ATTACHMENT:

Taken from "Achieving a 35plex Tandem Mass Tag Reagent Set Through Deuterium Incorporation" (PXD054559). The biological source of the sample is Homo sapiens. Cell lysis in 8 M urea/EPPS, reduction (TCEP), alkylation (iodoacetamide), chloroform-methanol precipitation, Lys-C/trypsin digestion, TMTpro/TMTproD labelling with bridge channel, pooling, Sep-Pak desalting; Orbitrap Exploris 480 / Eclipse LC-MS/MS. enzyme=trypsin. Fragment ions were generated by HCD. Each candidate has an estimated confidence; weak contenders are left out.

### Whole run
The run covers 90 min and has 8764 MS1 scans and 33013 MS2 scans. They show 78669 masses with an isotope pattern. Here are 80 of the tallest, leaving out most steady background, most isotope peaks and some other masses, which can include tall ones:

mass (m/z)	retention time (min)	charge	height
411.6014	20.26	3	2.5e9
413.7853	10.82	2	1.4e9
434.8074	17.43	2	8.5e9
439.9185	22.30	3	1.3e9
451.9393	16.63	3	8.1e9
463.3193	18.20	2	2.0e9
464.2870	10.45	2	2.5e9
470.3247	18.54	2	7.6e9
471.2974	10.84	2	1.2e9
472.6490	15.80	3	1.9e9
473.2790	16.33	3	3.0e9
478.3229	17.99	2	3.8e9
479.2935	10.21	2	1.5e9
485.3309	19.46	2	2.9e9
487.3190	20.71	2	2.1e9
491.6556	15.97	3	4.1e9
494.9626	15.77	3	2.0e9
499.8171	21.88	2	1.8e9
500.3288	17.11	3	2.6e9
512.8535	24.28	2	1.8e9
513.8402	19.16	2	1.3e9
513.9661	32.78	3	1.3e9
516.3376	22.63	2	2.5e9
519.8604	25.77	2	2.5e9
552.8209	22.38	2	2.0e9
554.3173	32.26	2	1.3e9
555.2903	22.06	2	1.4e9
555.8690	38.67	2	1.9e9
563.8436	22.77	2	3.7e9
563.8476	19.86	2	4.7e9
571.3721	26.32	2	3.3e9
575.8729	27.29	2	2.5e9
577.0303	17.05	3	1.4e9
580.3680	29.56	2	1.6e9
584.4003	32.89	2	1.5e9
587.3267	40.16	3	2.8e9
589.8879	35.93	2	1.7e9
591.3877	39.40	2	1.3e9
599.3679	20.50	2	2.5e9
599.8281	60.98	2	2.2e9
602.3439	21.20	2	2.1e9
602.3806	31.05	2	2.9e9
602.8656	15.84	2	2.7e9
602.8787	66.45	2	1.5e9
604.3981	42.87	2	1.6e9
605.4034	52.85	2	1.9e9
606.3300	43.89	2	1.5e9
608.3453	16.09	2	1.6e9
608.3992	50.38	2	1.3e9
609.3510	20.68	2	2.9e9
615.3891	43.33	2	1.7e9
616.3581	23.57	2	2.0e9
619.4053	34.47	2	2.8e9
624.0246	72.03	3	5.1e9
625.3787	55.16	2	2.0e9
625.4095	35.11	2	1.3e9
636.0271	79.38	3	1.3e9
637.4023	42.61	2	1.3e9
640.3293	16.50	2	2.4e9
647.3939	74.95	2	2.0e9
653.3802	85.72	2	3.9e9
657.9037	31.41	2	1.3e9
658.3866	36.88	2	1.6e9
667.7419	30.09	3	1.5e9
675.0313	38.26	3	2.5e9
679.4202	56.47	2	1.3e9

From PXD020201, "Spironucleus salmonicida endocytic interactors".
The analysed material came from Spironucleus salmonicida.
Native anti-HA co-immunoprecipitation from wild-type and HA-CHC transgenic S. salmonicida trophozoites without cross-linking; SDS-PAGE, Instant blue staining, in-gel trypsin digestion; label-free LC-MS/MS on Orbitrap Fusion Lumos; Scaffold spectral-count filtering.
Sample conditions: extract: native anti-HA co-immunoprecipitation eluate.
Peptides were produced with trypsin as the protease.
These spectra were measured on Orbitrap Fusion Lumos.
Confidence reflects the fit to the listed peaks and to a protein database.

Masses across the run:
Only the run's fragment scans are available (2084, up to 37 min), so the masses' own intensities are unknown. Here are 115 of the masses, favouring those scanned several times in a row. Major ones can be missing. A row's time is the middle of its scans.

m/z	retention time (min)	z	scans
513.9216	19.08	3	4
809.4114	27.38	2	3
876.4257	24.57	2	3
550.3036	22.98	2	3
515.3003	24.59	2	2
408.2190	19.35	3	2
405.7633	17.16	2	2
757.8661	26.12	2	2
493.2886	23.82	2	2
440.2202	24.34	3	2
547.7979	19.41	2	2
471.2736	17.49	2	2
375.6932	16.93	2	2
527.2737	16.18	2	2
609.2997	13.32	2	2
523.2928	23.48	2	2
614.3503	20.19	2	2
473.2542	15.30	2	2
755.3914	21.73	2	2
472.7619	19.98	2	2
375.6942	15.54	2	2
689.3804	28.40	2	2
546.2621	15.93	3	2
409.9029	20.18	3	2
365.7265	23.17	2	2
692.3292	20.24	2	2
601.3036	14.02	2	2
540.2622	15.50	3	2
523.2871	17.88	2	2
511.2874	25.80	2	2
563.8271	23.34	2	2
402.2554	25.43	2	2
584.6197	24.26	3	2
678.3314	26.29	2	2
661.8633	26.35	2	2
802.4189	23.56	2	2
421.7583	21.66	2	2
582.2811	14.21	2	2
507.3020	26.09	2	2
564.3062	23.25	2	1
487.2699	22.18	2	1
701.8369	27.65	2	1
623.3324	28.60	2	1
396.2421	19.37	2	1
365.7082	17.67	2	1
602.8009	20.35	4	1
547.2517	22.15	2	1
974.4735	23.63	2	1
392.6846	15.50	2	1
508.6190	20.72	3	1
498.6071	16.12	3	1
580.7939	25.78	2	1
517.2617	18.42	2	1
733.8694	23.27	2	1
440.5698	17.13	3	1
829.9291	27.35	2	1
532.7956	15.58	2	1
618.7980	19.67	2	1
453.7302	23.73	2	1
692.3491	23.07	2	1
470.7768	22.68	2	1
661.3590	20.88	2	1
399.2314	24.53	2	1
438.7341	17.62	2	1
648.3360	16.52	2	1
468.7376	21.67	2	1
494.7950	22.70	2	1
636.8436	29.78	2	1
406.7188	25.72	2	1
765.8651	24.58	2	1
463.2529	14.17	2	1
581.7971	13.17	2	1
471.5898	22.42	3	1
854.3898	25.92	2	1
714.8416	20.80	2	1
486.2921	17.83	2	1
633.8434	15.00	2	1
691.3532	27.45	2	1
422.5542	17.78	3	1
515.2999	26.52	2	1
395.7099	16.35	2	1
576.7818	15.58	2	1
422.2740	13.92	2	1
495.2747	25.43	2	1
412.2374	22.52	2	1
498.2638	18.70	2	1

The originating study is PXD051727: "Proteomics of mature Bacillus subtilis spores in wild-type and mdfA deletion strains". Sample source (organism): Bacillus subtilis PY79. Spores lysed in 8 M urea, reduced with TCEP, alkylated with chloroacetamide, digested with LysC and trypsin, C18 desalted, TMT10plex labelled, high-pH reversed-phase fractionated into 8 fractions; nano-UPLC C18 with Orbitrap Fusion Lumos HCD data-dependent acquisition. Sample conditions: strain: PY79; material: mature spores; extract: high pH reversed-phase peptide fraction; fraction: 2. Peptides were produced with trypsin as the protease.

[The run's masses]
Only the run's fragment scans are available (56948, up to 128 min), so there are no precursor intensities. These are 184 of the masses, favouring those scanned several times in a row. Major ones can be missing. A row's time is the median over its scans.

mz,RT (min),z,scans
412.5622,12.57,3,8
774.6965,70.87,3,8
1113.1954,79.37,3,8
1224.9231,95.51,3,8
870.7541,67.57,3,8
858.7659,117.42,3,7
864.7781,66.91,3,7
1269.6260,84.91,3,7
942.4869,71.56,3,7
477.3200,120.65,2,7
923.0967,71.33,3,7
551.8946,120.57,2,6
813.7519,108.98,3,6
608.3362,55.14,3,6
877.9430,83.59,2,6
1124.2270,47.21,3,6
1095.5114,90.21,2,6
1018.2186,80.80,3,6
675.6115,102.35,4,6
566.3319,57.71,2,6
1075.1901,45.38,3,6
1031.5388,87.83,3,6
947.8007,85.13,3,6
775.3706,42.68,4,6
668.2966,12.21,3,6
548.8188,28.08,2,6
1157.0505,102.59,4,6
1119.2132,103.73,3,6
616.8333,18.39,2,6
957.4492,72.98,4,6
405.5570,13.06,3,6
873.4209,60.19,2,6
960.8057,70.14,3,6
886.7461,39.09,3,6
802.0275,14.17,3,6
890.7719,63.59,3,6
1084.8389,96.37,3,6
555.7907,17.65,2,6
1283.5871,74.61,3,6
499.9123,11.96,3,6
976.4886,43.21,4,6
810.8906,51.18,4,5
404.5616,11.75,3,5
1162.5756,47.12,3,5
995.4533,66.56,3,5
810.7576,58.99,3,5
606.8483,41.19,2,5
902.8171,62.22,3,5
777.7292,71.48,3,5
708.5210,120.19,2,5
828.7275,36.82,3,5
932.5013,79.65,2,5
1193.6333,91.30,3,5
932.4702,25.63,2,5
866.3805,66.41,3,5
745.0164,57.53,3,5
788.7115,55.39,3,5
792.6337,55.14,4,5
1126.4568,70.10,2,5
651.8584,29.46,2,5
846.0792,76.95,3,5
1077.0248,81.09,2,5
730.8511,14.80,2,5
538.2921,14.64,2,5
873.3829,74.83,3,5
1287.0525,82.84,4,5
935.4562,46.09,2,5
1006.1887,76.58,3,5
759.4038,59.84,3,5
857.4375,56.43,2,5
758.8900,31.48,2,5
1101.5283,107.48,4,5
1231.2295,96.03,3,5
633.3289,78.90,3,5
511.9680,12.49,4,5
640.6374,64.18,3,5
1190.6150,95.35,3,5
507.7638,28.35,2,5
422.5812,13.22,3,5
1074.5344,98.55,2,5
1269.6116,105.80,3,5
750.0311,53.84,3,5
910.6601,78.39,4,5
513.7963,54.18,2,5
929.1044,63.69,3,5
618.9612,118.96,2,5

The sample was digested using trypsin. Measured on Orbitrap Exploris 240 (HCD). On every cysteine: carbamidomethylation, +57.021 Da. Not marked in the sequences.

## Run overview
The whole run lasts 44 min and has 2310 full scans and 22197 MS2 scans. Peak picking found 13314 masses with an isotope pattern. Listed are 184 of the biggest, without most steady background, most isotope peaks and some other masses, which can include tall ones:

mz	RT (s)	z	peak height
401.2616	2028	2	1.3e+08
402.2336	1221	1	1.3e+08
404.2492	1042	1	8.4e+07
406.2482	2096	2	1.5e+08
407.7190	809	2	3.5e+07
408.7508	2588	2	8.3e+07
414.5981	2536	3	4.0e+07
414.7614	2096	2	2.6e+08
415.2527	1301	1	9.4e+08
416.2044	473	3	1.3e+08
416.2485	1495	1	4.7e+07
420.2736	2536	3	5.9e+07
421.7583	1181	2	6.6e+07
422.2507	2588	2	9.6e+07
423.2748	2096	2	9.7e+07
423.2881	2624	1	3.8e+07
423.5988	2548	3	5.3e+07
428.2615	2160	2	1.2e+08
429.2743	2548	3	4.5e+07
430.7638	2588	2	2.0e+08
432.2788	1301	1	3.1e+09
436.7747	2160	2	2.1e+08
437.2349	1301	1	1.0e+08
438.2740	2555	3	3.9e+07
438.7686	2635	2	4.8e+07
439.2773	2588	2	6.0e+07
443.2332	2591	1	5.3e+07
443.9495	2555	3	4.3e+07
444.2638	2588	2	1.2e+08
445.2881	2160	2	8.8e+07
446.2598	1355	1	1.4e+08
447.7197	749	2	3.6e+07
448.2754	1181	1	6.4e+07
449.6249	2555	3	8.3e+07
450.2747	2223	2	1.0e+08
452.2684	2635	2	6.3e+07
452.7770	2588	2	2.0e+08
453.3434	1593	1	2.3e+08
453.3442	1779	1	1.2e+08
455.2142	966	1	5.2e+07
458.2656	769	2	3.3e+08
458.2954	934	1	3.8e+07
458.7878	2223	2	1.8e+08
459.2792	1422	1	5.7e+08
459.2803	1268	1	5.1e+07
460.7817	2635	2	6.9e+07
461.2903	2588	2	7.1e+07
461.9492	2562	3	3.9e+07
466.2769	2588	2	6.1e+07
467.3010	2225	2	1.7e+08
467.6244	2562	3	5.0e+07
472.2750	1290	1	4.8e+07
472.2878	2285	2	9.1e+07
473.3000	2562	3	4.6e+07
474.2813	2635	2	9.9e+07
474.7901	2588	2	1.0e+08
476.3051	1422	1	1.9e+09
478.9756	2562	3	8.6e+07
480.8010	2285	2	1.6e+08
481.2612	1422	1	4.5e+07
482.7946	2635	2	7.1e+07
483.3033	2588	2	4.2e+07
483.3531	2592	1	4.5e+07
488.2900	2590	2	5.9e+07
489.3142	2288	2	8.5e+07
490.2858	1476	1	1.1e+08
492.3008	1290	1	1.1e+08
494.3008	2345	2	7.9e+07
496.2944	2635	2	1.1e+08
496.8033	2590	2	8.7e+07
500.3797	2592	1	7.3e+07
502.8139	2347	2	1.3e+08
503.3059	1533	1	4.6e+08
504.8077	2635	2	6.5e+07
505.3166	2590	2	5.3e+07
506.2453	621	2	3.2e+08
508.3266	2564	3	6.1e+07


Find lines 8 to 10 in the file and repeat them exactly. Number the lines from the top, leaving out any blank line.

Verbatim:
439.9185	22.30	3	1.3e9
451.9393	16.63	3	8.1e9
463.3193	18.20	2	2.0e9